Dogs with KCA will have a greenish mucoid (a thick ‘mucusy’ ‘-like) discharge from their eye. The release results from the overproduction of mucus to lubricate the eye without the average amount of tears. This discharge results in a redness surrounding the eye. All of this then affects the sclera, which is the whites of the eye, and the conjunctive, which covers the inside of the eyelid. If this is not addressed rapidly, the cornea will almost always become irritated, which can be identified by a ‘bluish cast’ over the cornea.
The conjunctiva and corneal ulceration (due to lack of tears) are some results if KCA is left untreated. This will then lead to chronic irritation and pain and eventual loss of integrity to the eye. If allowed to progress untreated, it is most common for dogs with KCS to go blind.
Diagnosis Keratoconjunctivitis Sicca (KCA) in dogs
Diagnosis of KCS under normal conditions is a simple matter. A simple point for a licensed veterinarian is that they will want to “run” a few tests to see what is causing your dog so much trouble.
Now there is a test…
Which measures the “amount” of tears generated in each eye, with a small strip of per called the ‘Schirmer tear test.’ In the Schirmer tear test, a dye is also used during the Diagnosis to ascertain the integrity of the cornea. This will help your vet know if your dog has dry eyes or something else is happening, like allergies or another condition.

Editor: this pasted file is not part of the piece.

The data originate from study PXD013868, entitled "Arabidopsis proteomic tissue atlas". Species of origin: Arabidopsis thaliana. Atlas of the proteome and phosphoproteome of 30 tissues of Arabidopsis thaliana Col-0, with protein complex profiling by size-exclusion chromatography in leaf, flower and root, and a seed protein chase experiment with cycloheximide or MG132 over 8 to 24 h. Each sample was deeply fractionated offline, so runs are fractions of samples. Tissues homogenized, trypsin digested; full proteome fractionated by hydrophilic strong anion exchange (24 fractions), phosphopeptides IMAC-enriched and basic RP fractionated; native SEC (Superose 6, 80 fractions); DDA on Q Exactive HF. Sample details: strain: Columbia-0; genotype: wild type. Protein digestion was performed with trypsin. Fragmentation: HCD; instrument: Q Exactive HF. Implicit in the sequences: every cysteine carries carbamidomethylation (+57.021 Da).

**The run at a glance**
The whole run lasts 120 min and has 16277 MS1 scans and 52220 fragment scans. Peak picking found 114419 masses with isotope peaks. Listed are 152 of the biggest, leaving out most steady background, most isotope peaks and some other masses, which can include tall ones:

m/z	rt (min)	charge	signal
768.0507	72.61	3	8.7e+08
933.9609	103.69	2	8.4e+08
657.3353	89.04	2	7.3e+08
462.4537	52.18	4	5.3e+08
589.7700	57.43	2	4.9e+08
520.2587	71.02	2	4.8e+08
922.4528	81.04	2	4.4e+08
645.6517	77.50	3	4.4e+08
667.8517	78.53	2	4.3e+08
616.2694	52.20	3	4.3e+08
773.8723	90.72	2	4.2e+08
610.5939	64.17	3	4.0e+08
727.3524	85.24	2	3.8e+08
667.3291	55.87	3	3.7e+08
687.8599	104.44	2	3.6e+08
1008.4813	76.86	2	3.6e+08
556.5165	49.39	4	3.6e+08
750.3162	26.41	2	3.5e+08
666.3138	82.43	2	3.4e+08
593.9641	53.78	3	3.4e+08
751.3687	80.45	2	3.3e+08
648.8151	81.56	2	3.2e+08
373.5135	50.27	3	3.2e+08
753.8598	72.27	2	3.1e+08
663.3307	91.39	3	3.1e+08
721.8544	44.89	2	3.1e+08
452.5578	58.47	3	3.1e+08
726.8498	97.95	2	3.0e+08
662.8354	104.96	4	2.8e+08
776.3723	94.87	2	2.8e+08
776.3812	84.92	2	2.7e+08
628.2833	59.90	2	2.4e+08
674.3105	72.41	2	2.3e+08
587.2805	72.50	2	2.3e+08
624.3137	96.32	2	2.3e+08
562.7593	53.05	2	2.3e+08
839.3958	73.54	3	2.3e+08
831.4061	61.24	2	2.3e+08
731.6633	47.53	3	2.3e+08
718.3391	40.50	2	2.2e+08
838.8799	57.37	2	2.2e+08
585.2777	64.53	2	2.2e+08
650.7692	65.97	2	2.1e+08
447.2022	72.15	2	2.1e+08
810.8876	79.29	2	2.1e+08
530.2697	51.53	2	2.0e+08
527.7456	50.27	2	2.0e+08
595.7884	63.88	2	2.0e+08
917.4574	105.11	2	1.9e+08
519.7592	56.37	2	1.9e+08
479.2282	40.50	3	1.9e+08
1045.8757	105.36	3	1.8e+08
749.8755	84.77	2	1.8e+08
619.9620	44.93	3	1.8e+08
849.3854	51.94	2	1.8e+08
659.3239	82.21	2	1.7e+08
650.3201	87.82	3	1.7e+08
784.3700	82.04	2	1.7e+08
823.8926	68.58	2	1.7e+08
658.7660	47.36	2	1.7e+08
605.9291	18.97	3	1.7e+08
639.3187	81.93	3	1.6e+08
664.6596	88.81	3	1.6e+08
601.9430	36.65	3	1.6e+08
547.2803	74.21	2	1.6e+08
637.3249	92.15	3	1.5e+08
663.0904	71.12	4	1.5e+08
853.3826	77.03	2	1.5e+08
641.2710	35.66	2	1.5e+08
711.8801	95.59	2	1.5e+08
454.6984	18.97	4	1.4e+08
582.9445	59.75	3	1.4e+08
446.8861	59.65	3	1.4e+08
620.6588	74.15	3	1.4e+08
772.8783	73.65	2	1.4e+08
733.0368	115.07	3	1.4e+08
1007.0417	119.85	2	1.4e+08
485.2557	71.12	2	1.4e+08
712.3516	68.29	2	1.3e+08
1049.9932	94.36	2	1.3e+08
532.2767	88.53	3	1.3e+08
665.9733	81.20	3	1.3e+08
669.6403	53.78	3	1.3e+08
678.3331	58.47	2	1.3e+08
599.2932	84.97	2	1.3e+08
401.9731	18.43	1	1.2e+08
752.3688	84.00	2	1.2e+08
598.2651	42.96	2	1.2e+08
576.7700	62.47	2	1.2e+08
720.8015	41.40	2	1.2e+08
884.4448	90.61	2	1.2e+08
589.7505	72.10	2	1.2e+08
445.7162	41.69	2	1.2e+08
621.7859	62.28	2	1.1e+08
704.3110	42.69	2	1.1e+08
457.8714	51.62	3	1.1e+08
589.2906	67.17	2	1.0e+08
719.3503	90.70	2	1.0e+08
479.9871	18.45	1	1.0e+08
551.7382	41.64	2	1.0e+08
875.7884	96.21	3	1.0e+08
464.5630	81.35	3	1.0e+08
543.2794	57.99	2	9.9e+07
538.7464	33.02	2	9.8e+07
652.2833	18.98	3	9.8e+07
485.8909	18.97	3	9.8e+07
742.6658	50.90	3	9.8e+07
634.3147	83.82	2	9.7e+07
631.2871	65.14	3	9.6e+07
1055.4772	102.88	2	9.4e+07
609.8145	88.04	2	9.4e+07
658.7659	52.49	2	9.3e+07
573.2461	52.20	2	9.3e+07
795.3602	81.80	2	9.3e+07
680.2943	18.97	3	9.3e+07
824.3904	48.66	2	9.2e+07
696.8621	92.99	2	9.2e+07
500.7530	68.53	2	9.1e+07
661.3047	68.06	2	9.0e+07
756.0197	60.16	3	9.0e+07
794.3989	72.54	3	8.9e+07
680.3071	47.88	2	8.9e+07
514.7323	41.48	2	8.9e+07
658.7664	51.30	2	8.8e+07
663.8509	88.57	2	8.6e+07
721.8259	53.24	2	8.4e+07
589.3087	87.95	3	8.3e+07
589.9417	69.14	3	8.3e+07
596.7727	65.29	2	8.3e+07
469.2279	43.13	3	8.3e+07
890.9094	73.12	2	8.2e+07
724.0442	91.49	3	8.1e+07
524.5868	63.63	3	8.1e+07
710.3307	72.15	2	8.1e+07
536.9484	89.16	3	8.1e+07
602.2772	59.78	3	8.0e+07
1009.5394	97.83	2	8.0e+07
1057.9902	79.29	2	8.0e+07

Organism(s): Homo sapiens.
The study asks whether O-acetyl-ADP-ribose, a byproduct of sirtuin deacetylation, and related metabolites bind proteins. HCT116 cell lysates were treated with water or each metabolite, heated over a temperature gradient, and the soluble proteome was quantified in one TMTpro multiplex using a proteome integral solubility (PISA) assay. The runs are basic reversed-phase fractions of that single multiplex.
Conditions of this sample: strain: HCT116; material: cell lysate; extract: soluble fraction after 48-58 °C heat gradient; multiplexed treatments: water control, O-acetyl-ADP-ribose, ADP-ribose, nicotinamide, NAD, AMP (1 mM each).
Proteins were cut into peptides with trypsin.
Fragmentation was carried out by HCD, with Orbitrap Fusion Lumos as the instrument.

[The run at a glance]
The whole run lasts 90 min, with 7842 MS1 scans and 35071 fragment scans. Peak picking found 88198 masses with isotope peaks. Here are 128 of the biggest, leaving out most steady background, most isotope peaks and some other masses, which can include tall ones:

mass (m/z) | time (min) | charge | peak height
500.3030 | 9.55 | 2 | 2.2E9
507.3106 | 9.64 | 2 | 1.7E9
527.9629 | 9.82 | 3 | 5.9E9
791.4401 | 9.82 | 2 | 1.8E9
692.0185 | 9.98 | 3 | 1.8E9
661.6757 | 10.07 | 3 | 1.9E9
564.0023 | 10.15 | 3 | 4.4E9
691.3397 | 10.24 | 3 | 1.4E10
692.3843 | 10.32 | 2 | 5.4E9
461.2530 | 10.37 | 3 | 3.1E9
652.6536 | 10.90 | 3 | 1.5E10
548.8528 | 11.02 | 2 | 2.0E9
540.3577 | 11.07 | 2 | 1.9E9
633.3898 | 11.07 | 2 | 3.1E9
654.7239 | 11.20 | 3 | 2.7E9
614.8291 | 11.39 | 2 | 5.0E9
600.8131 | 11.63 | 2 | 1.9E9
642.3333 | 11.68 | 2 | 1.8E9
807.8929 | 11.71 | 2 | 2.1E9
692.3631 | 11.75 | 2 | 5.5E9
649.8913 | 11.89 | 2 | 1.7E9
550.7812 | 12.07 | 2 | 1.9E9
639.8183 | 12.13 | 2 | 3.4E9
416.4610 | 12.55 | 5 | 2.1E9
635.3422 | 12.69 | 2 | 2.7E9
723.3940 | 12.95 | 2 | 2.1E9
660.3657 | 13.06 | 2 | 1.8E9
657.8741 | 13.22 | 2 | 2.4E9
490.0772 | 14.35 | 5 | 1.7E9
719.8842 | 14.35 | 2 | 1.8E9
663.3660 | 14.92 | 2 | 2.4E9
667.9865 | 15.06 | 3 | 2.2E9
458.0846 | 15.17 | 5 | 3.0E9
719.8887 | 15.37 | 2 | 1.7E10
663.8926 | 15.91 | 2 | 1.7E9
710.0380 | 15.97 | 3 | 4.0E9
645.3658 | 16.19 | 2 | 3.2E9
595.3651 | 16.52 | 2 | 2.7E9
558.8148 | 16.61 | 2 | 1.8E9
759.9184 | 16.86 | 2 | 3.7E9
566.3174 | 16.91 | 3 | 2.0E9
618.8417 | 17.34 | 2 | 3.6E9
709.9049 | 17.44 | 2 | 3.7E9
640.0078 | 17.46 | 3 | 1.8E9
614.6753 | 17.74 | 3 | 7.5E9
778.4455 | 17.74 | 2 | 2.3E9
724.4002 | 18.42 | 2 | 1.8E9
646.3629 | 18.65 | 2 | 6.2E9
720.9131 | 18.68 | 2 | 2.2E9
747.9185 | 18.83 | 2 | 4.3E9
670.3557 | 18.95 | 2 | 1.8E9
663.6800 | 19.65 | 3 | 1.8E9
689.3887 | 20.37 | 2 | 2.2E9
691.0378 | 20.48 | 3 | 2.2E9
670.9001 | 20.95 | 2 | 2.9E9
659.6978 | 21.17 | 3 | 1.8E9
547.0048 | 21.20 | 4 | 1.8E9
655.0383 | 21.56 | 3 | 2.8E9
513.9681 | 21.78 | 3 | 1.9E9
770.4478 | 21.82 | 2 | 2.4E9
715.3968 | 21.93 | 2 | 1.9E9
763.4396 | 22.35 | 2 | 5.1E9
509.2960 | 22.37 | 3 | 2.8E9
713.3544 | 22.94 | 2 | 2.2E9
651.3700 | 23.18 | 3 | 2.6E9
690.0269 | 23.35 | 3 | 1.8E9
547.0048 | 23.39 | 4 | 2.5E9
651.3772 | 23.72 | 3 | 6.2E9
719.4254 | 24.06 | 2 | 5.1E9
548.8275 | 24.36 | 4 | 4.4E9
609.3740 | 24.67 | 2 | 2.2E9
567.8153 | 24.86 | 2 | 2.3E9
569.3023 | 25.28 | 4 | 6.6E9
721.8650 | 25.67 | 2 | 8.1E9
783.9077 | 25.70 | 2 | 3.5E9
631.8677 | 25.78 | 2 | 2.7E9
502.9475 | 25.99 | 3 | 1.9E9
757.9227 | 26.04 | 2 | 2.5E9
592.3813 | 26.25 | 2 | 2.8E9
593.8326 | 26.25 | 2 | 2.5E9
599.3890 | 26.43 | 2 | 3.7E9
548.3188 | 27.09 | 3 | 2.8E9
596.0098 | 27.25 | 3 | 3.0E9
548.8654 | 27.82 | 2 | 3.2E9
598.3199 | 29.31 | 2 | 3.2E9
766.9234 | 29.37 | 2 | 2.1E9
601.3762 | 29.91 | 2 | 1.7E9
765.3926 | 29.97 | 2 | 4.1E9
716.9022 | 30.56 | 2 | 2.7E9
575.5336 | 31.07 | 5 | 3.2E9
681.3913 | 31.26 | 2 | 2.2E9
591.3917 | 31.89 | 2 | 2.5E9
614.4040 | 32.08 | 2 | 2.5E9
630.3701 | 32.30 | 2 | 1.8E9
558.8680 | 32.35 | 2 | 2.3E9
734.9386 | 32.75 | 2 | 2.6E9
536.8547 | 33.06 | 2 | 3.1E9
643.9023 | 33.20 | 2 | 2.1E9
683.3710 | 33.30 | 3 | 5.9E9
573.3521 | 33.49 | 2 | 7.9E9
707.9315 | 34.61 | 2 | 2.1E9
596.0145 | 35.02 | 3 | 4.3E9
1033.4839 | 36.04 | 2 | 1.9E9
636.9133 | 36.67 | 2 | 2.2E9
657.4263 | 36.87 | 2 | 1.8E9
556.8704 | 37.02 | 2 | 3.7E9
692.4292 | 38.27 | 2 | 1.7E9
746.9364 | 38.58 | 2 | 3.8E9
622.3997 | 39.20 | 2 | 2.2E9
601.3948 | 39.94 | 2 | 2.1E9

Now that your dog’s been diagnosed, it’s time to treat the problem.
Treatment before corneal ulceration occurs…It is often limited to the cost of the Schirmer tear diagnosis,s which is $90-$120. Then, there is the monthly cost of the medication necessary to treat KCS, which ranges from $20-$70 a month for the dog’s life. Added to that is the price of regular vet checkups to check on the ulcer and any additional growth.
After corneal ulceration occurs, if the veterinarian believes it is possible to remove the ulcer, the surgery costs anywhere from $200-$2000. This is where we usually like to remind folks that we here at IndulgeYourPet are not doctors, veterinarians, or medical professionals. We are all passionate about animals and only want to see what’s best for them. For this reason, if you suspect your pet may be suffering from fold dermatitis (or any other health concern), do what we do and…
“When in doubt, have a vet check it out!”
Because not only is getting your pet the professional care they need right away the right thing to do, but it can also be the most cost-effective!
Another cost-effective step…
You can take it to your home. Be sure to purchase a pet insurance policy once your pet is healthy. You see, we here at IndulgeYourPet feel that a pet insurance policy is a must for any responsible pet owner who doesn’t have thousands of dollars readily available to pay for the treatment of their loved ones. While having a pet diagnosed with dry eye isn’t the most expensive thing in the world, many other common ailments could affect your pet and break the bank!
But if you have a quality pet insurance policy, having such a diagnosis occur during your pet’s life doesn’t have to be a horrific financial event.
For more information on who we currently “feel” offers the “best” pet insurance policies in the industry, we would encourage you to check out our Best Pet Insurance Companies article.